1. Print a copy of your essay and begin by looking at the content:
Begin with the introduction Does it state your intentions and the
structure of the essay?
Look at each paragraph Does it contain relevant information
and have clear links to the next one?
Look at the conclusion Does it sum up your argument and
answer the question?
2. Read your work out loud or get someone to read it to you. If you hear something
you don’t like, change it and see if it sounds better.
Pause in your reading as punctuation
indicates
This helps you determine how your
essay flows and sounds and whether
your punctuation needs changing.
Check for spelling errors Read the work backwards as it will not
make sense and so the spelling will be
easily noticed.
Set your essay aside for a few days This will allow you to go back and
critique it with a fresh pair of eyes.
66 Higher Education Assignment Toolkit. © De Montfort University 2010.
STAGE 6: Drafting, editing and proofreading
Understanding feedback from tutors
I don’t understand
what the tutor is trying
to say
I never look at
comments from tutors
when I receive my
assignment back
I don’t know what
to do next
It is important to look at feedback from your
tutor in order to improve on your marks. Here
are some comments from tutors and questions
to ask yourself in order to improve on your next
assignment.
Feedback from tutor Questions to ask yourself
Failure to answer the question Did you interpret the question
correctly? Did you look at the action
words? (e.g. compare, contrast,
evaluate)
Too long or unfocussed Have you kept to the point? Did you
refer back to the title?
Too short or lacks sufficient content Did you explain your points fully? Did
you use examples? Did you research
the question thoroughly?
Inclusion of irrelevant information Did you understand what the question
required you to do? Did you answer it
and not just give information you were
comfortable with?
Top Tip:
Could those questions relate to the fact that you did not read
the question properly or plan your essay with questions for
reading?
Higher Education Assignment Toolkit. © De Montfort University 2010. 67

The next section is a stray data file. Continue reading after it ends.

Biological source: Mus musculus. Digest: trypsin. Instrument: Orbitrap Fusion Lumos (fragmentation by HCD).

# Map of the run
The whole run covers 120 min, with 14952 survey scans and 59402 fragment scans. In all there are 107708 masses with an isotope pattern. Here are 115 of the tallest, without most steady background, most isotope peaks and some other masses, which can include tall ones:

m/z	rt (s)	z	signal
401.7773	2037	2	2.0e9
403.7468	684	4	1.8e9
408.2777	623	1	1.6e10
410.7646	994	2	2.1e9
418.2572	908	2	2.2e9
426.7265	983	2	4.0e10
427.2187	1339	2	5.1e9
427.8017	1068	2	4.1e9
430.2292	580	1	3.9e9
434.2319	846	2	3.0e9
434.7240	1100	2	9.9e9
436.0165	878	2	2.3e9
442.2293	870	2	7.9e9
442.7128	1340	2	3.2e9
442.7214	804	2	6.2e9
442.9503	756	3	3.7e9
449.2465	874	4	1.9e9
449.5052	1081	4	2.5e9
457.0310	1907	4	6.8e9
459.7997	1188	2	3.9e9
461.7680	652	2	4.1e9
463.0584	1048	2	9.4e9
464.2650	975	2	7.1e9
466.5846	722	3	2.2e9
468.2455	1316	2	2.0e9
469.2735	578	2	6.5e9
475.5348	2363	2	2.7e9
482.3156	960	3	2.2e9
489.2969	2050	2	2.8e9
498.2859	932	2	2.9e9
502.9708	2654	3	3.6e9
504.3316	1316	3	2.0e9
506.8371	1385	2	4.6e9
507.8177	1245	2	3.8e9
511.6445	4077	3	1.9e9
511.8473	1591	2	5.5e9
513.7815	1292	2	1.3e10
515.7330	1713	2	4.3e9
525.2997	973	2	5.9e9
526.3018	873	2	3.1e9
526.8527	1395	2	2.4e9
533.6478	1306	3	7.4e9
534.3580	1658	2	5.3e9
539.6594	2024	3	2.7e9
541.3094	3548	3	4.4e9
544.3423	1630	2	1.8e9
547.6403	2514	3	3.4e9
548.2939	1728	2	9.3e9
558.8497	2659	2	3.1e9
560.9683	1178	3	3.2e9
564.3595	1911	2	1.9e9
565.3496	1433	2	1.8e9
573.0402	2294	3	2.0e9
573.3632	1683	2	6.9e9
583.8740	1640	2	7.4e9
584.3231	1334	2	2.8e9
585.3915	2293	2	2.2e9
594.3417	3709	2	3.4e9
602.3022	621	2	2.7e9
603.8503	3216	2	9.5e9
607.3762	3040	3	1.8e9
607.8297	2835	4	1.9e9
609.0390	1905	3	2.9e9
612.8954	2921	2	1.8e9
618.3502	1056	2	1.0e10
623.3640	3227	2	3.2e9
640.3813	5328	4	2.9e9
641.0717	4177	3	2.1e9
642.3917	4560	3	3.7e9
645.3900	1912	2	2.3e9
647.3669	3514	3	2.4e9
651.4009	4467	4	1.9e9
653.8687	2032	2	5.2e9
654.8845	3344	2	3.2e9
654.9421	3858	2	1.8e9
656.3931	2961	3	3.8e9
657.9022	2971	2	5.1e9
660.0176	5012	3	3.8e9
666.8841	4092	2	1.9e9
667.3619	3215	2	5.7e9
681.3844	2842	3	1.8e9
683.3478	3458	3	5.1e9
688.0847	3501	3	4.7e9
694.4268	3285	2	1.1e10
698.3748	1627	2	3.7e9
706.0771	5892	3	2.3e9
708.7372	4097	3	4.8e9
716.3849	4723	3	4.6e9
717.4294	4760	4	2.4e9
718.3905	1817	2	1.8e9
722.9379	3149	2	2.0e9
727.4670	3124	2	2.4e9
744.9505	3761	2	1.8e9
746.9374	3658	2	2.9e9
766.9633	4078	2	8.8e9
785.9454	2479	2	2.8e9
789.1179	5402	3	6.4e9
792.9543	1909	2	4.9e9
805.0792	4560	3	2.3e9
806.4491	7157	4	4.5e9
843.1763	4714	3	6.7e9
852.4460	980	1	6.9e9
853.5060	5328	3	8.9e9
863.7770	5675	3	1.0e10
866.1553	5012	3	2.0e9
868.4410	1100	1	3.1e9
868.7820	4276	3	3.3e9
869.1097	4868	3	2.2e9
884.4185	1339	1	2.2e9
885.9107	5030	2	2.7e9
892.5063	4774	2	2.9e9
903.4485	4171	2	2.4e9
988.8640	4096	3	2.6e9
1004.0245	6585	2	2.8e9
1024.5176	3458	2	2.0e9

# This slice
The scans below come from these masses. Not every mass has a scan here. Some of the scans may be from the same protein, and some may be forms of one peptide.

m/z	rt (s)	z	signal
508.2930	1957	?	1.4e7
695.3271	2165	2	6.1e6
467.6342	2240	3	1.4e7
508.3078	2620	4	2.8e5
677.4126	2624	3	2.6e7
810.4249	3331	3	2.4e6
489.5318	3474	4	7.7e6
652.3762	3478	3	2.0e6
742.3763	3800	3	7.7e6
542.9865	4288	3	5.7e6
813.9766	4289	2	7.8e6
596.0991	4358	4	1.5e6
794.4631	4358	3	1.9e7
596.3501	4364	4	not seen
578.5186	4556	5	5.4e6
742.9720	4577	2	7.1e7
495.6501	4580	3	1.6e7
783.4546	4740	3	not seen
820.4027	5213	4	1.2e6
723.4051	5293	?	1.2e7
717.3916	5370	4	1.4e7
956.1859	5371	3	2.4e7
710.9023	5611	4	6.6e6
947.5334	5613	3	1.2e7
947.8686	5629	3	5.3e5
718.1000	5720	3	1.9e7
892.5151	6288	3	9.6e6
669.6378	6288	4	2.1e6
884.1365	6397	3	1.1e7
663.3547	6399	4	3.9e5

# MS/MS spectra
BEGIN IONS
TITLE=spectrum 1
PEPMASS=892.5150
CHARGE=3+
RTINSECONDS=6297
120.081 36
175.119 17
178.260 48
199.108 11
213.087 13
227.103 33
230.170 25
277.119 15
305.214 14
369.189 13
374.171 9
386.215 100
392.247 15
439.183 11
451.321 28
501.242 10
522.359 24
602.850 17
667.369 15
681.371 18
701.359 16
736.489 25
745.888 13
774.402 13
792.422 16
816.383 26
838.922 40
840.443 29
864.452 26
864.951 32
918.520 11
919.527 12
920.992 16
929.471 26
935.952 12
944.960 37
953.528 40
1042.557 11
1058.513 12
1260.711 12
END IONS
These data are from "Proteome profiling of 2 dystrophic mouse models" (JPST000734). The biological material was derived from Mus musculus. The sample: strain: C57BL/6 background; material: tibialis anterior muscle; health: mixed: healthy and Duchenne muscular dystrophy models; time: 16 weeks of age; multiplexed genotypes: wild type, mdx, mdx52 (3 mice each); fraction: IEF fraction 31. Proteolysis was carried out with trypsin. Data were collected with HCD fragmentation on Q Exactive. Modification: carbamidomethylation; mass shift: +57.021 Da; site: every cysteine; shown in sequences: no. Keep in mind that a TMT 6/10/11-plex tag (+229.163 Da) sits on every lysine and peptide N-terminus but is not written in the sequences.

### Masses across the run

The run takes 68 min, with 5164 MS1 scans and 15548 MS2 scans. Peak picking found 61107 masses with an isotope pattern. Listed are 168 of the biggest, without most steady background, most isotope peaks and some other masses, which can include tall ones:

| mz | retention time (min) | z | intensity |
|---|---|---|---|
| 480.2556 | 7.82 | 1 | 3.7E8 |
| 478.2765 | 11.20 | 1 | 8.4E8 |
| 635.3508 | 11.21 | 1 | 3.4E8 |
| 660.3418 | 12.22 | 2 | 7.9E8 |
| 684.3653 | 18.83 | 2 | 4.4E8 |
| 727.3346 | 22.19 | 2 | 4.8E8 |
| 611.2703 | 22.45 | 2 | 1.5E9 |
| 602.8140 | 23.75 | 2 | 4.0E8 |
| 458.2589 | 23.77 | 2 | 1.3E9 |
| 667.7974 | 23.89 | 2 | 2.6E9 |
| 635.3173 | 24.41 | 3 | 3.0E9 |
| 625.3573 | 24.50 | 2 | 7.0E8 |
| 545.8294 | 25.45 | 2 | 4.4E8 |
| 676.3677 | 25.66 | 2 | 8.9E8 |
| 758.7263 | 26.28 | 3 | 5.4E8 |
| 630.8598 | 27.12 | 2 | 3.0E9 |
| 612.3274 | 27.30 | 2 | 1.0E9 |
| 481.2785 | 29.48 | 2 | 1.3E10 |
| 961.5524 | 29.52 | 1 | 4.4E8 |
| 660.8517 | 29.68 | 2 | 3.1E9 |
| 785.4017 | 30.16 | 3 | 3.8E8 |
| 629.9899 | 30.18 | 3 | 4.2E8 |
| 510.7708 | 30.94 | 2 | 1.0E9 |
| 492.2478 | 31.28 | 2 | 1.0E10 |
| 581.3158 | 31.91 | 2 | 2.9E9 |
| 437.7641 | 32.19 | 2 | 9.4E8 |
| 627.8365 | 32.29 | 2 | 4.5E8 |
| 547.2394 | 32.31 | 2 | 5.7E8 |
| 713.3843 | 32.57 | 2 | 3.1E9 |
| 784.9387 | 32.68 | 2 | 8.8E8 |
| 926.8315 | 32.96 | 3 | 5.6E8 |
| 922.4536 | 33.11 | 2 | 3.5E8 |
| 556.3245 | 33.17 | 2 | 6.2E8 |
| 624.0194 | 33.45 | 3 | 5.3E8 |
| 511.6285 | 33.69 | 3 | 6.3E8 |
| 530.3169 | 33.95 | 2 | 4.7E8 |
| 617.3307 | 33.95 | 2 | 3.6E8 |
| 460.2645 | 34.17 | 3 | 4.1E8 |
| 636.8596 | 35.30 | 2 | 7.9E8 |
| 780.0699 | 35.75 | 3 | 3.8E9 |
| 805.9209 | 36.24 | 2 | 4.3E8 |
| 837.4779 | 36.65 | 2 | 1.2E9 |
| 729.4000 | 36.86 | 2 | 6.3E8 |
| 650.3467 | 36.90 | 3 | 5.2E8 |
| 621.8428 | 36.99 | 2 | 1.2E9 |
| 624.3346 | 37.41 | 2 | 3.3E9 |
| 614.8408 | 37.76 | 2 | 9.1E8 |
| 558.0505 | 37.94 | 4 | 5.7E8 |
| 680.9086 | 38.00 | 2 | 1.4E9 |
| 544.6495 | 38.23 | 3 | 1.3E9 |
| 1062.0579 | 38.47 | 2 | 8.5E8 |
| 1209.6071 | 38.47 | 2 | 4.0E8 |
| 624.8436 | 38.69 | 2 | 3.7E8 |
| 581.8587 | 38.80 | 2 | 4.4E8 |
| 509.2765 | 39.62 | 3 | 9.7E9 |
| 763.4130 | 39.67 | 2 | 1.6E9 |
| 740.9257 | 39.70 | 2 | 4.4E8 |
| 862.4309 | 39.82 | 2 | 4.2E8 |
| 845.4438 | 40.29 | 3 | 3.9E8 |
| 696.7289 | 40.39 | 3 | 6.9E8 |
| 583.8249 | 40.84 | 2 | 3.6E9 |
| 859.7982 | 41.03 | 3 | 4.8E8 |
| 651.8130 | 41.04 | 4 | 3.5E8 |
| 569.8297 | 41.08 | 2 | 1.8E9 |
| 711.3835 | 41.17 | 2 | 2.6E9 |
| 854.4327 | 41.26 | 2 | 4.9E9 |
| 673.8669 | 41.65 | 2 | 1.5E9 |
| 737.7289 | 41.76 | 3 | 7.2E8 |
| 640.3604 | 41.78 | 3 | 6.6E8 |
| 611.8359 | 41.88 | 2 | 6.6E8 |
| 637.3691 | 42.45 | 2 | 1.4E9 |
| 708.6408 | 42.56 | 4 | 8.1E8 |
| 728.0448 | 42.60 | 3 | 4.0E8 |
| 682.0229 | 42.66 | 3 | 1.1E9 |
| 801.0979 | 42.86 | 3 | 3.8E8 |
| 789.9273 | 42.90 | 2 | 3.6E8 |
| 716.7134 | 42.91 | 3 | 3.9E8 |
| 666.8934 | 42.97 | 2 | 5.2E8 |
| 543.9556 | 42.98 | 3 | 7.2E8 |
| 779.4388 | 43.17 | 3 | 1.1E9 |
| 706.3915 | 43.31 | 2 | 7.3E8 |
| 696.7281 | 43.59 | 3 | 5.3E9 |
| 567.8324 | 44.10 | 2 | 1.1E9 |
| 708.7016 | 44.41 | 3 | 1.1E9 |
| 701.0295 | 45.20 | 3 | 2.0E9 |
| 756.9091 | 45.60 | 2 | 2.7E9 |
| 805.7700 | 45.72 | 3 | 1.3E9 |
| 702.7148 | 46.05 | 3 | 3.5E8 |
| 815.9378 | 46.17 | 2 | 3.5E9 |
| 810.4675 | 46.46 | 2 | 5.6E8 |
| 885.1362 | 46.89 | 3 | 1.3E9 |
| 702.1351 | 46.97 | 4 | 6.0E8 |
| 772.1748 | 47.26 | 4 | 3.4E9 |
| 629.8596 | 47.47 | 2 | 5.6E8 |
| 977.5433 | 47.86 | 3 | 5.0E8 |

STAGE 6: Drafting, editing and proofreading
Feedback from tutor Questions to ask yourself
Badly organised, rambling Have you used an essay plan?
(eg. Thought mapping or spider
diagram?) Did you check for
repetition?
Lacks fluency, poor style or
presentation
Did you link your points/paragraphs?
Did you check your spelling and
grammar?
Poor introduction Did you introduce the topic and explain
what you were going to do?
Poor conclusion Did the conclusion indicate how you
answered the question? Did you avoid
including new information?
Top Tip:
Could those questions show that you need to organise your
structure, proof read your work or remind yourself what
introductions and conclusions are for?
Feedback from tutor Questions to ask yourself
Unbalanced answer Have you presented both sides of an
argument? Is it objective?
Reaching conclusions without good
evidence
Have you presented the evidence for
your conclusion? Have you proved it?
Too descriptive Were you critical and evaluative of
information you found? Did you have a
theoretical background and examples
to support your points?
Top Tip:
Was your reading focused on the aims and objectives, different
points of view and linking theory to practice?
68 Higher Education Assignment Toolkit. © De Montfort University 2010.
STAGE 6: Drafting, editing and proofreading
Proofread for only one error at a time
eg. spelling
If you try and identify too many things
at once, you lose focus and
proofreading becomes less effective.
You may have some idea of the sort of
mistakes you make so you may want to
prioritise spellings for example, and
then reread to check for another error
such as punctuation.
Read slowly and read every word
You pick up errors that you miss when
reading silently.
Try reading out loud, which forces you
to say each word and also lets you
hear how the words sound together.
Separate the text into individual
sentences
Read each sentence separately
looking for grammar, punctuation or
spelling errors.
If working with a printed copy, try using
a ruler or a piece of paper to isolate
the line you are working on.
Circle every punctuation mark
This helps you to clearly focus on any
mistakes.
This forces you to look at each one.
As you circle, ask yourself if the
punctuation is correct.
Read the paper backwards
Start with the last word on the last
page working your way back to the
beginning, reading each word
separately.
Helps check spelling. Content,
punctuation and grammar won’t make
any sense; the focus will be entirely on
spelling.
Useful Tips:
When you’ve just finished it put it aside for a while; decide
whether you are going to work from the computer or a printed
copy; alter the size, colour or font to trick the brain into thinking
it’s a different text, allowing you to see it from a different
perspective; find a quiet place to work and do it in blocks of time
rather than in one go to enable full concentration.
Proofreading (checking your work)
This is the final stage of the editing process (revising your work) and is done when
you have completed your assignment.
Proofreading is important as you will be marked on your style, content,
structure and presentation.